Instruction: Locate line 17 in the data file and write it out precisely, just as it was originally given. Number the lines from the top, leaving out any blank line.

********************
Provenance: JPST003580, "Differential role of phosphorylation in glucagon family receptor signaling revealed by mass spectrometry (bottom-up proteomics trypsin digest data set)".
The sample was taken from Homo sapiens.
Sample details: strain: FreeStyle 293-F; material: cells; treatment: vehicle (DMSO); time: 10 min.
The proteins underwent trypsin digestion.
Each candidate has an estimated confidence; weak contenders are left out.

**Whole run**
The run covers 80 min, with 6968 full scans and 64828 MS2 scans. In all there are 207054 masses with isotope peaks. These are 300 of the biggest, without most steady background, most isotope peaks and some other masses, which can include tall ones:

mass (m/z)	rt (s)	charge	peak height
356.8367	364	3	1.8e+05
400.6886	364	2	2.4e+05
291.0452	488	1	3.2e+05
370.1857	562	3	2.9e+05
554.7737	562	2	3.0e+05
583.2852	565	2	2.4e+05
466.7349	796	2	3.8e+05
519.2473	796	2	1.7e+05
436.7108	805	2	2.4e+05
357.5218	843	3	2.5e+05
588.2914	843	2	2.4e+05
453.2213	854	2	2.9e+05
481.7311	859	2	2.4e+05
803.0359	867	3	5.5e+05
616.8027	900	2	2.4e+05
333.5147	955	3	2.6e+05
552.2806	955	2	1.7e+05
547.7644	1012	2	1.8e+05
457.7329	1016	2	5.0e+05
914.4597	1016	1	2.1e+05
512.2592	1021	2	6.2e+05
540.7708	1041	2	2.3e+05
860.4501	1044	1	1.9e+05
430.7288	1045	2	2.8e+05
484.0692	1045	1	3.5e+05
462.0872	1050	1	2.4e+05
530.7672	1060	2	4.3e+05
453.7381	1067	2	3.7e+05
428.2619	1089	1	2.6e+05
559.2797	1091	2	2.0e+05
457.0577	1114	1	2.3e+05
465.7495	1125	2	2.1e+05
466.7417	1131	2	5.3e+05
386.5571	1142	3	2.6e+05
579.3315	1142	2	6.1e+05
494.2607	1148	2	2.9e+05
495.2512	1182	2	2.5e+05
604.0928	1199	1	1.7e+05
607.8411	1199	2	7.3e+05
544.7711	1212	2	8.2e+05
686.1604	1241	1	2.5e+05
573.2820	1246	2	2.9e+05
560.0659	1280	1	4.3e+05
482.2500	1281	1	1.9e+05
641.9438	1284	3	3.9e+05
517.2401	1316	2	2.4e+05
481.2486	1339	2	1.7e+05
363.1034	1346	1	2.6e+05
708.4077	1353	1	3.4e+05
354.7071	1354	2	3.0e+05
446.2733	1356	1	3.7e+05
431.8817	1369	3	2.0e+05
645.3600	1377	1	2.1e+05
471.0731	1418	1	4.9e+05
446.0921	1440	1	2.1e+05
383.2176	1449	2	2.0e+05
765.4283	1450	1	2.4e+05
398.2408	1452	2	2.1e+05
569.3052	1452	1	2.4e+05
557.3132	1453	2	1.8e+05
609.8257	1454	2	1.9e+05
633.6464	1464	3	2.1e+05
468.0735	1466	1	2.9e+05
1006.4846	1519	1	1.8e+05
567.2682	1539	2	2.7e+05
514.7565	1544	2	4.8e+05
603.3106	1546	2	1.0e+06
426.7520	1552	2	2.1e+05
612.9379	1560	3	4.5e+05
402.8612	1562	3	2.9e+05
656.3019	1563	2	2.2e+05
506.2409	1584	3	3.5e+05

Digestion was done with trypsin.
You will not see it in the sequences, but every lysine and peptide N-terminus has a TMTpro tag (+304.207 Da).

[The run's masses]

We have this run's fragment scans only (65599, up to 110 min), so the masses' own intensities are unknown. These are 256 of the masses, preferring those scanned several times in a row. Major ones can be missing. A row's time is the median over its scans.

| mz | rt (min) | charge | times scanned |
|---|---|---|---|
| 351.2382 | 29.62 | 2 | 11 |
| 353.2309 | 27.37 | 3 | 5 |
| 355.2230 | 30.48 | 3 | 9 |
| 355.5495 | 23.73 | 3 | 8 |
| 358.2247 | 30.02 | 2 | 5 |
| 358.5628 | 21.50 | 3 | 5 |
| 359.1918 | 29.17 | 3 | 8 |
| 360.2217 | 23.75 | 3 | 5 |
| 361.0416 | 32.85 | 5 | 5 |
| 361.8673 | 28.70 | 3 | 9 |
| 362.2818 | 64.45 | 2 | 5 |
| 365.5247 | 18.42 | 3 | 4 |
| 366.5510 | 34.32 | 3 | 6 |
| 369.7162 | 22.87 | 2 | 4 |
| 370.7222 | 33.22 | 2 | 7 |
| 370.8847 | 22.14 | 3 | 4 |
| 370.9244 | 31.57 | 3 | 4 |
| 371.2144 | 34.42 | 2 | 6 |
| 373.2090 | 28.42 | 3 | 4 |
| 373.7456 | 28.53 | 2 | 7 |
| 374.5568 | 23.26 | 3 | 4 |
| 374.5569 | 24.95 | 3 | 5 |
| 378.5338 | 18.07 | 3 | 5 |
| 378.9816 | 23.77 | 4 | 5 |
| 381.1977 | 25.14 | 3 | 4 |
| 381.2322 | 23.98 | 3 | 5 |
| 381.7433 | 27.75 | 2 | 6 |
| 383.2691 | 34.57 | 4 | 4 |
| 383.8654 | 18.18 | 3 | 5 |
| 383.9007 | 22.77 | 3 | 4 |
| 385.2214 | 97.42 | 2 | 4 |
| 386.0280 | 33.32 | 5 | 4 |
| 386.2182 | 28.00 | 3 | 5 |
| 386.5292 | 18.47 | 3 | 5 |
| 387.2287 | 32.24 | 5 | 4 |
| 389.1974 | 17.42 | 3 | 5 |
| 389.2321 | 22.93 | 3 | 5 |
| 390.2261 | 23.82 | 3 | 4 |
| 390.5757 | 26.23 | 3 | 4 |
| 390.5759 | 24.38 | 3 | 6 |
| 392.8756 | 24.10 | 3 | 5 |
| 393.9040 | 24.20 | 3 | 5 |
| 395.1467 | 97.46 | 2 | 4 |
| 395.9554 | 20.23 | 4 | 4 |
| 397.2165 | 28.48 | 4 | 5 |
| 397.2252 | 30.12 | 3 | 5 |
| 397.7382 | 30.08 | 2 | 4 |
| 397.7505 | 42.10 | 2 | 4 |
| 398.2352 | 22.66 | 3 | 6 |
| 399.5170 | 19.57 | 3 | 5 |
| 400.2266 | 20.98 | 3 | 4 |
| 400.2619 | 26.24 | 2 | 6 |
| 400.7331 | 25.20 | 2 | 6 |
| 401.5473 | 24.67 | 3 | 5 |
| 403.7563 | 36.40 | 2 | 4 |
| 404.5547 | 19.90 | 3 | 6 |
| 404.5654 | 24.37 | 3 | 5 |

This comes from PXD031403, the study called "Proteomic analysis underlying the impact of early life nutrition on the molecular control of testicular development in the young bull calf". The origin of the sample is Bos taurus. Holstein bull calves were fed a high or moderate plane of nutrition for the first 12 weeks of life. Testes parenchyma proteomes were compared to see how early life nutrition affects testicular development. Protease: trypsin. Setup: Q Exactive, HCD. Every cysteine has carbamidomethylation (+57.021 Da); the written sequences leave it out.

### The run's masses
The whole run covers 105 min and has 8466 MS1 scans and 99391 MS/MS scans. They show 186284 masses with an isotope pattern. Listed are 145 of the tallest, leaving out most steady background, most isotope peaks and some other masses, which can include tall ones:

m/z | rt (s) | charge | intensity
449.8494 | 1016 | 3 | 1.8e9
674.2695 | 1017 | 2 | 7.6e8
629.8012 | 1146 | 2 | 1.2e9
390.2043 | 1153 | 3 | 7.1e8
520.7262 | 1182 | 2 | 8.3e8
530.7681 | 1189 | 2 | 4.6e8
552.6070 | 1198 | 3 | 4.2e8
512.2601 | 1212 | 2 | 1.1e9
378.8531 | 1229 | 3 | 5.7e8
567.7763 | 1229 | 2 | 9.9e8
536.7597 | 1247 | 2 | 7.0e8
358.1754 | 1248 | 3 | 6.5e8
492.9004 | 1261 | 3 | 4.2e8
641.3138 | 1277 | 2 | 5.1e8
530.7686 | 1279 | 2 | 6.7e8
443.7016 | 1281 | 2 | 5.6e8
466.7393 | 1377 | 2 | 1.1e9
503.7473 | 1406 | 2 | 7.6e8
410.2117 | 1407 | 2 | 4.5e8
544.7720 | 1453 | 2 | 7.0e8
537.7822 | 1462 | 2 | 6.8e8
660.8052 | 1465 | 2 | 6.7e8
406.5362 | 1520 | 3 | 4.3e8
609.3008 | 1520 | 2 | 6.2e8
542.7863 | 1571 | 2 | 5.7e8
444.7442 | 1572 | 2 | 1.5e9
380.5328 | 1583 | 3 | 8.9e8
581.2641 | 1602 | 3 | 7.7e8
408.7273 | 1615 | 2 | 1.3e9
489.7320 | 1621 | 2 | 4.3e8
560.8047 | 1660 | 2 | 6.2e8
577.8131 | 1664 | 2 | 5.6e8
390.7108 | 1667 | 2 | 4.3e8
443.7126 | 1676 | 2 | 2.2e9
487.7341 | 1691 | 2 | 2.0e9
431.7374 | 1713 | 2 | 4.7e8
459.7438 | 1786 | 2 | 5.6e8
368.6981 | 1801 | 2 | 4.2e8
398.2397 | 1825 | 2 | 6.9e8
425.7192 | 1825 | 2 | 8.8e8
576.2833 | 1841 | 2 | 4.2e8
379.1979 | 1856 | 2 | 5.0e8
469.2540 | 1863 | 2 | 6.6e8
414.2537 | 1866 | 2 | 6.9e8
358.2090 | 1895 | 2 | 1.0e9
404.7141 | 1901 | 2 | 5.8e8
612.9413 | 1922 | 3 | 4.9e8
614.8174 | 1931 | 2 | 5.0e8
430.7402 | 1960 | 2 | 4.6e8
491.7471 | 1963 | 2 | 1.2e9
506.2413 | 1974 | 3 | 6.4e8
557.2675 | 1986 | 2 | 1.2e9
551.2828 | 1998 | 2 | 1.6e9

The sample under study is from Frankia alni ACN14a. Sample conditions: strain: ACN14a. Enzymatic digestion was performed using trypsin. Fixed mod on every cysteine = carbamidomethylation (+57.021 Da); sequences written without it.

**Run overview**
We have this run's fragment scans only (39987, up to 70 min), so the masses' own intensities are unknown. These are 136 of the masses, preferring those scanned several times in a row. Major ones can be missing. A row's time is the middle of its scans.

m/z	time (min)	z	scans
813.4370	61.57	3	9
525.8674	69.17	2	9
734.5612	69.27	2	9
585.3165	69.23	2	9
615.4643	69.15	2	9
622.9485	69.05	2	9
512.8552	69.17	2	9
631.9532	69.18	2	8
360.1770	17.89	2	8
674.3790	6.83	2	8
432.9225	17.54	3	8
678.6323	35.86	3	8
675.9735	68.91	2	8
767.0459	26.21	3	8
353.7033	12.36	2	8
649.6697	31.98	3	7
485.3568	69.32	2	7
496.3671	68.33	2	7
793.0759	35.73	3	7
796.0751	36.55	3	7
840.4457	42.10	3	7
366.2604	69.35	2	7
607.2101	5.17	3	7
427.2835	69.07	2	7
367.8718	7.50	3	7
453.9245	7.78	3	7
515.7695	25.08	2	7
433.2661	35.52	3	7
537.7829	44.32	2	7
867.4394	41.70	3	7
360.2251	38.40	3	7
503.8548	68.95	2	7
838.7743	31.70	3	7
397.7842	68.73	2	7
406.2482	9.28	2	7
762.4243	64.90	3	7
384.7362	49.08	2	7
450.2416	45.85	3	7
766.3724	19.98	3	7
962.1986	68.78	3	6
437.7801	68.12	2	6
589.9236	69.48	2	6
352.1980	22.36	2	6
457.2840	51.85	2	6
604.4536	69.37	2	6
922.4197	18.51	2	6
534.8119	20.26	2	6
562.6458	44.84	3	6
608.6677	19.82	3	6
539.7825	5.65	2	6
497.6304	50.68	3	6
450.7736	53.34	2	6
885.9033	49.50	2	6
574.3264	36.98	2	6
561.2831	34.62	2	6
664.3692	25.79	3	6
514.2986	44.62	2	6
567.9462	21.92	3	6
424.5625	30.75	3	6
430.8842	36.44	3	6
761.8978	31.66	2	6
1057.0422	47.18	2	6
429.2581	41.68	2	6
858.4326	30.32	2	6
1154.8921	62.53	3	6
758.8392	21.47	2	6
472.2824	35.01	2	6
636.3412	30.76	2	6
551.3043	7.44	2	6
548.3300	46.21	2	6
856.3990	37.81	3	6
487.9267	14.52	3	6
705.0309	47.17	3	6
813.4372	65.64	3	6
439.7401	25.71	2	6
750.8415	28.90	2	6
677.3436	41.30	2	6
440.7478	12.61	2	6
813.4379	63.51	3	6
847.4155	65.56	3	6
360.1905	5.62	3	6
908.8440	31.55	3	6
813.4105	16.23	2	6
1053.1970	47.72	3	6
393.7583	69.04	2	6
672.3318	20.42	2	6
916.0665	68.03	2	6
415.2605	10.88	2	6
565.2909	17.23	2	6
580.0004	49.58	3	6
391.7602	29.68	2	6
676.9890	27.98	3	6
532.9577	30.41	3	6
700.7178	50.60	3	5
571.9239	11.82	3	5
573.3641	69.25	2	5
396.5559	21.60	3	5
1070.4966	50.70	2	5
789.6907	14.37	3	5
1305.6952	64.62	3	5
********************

436.7108	805	2	2.4e+05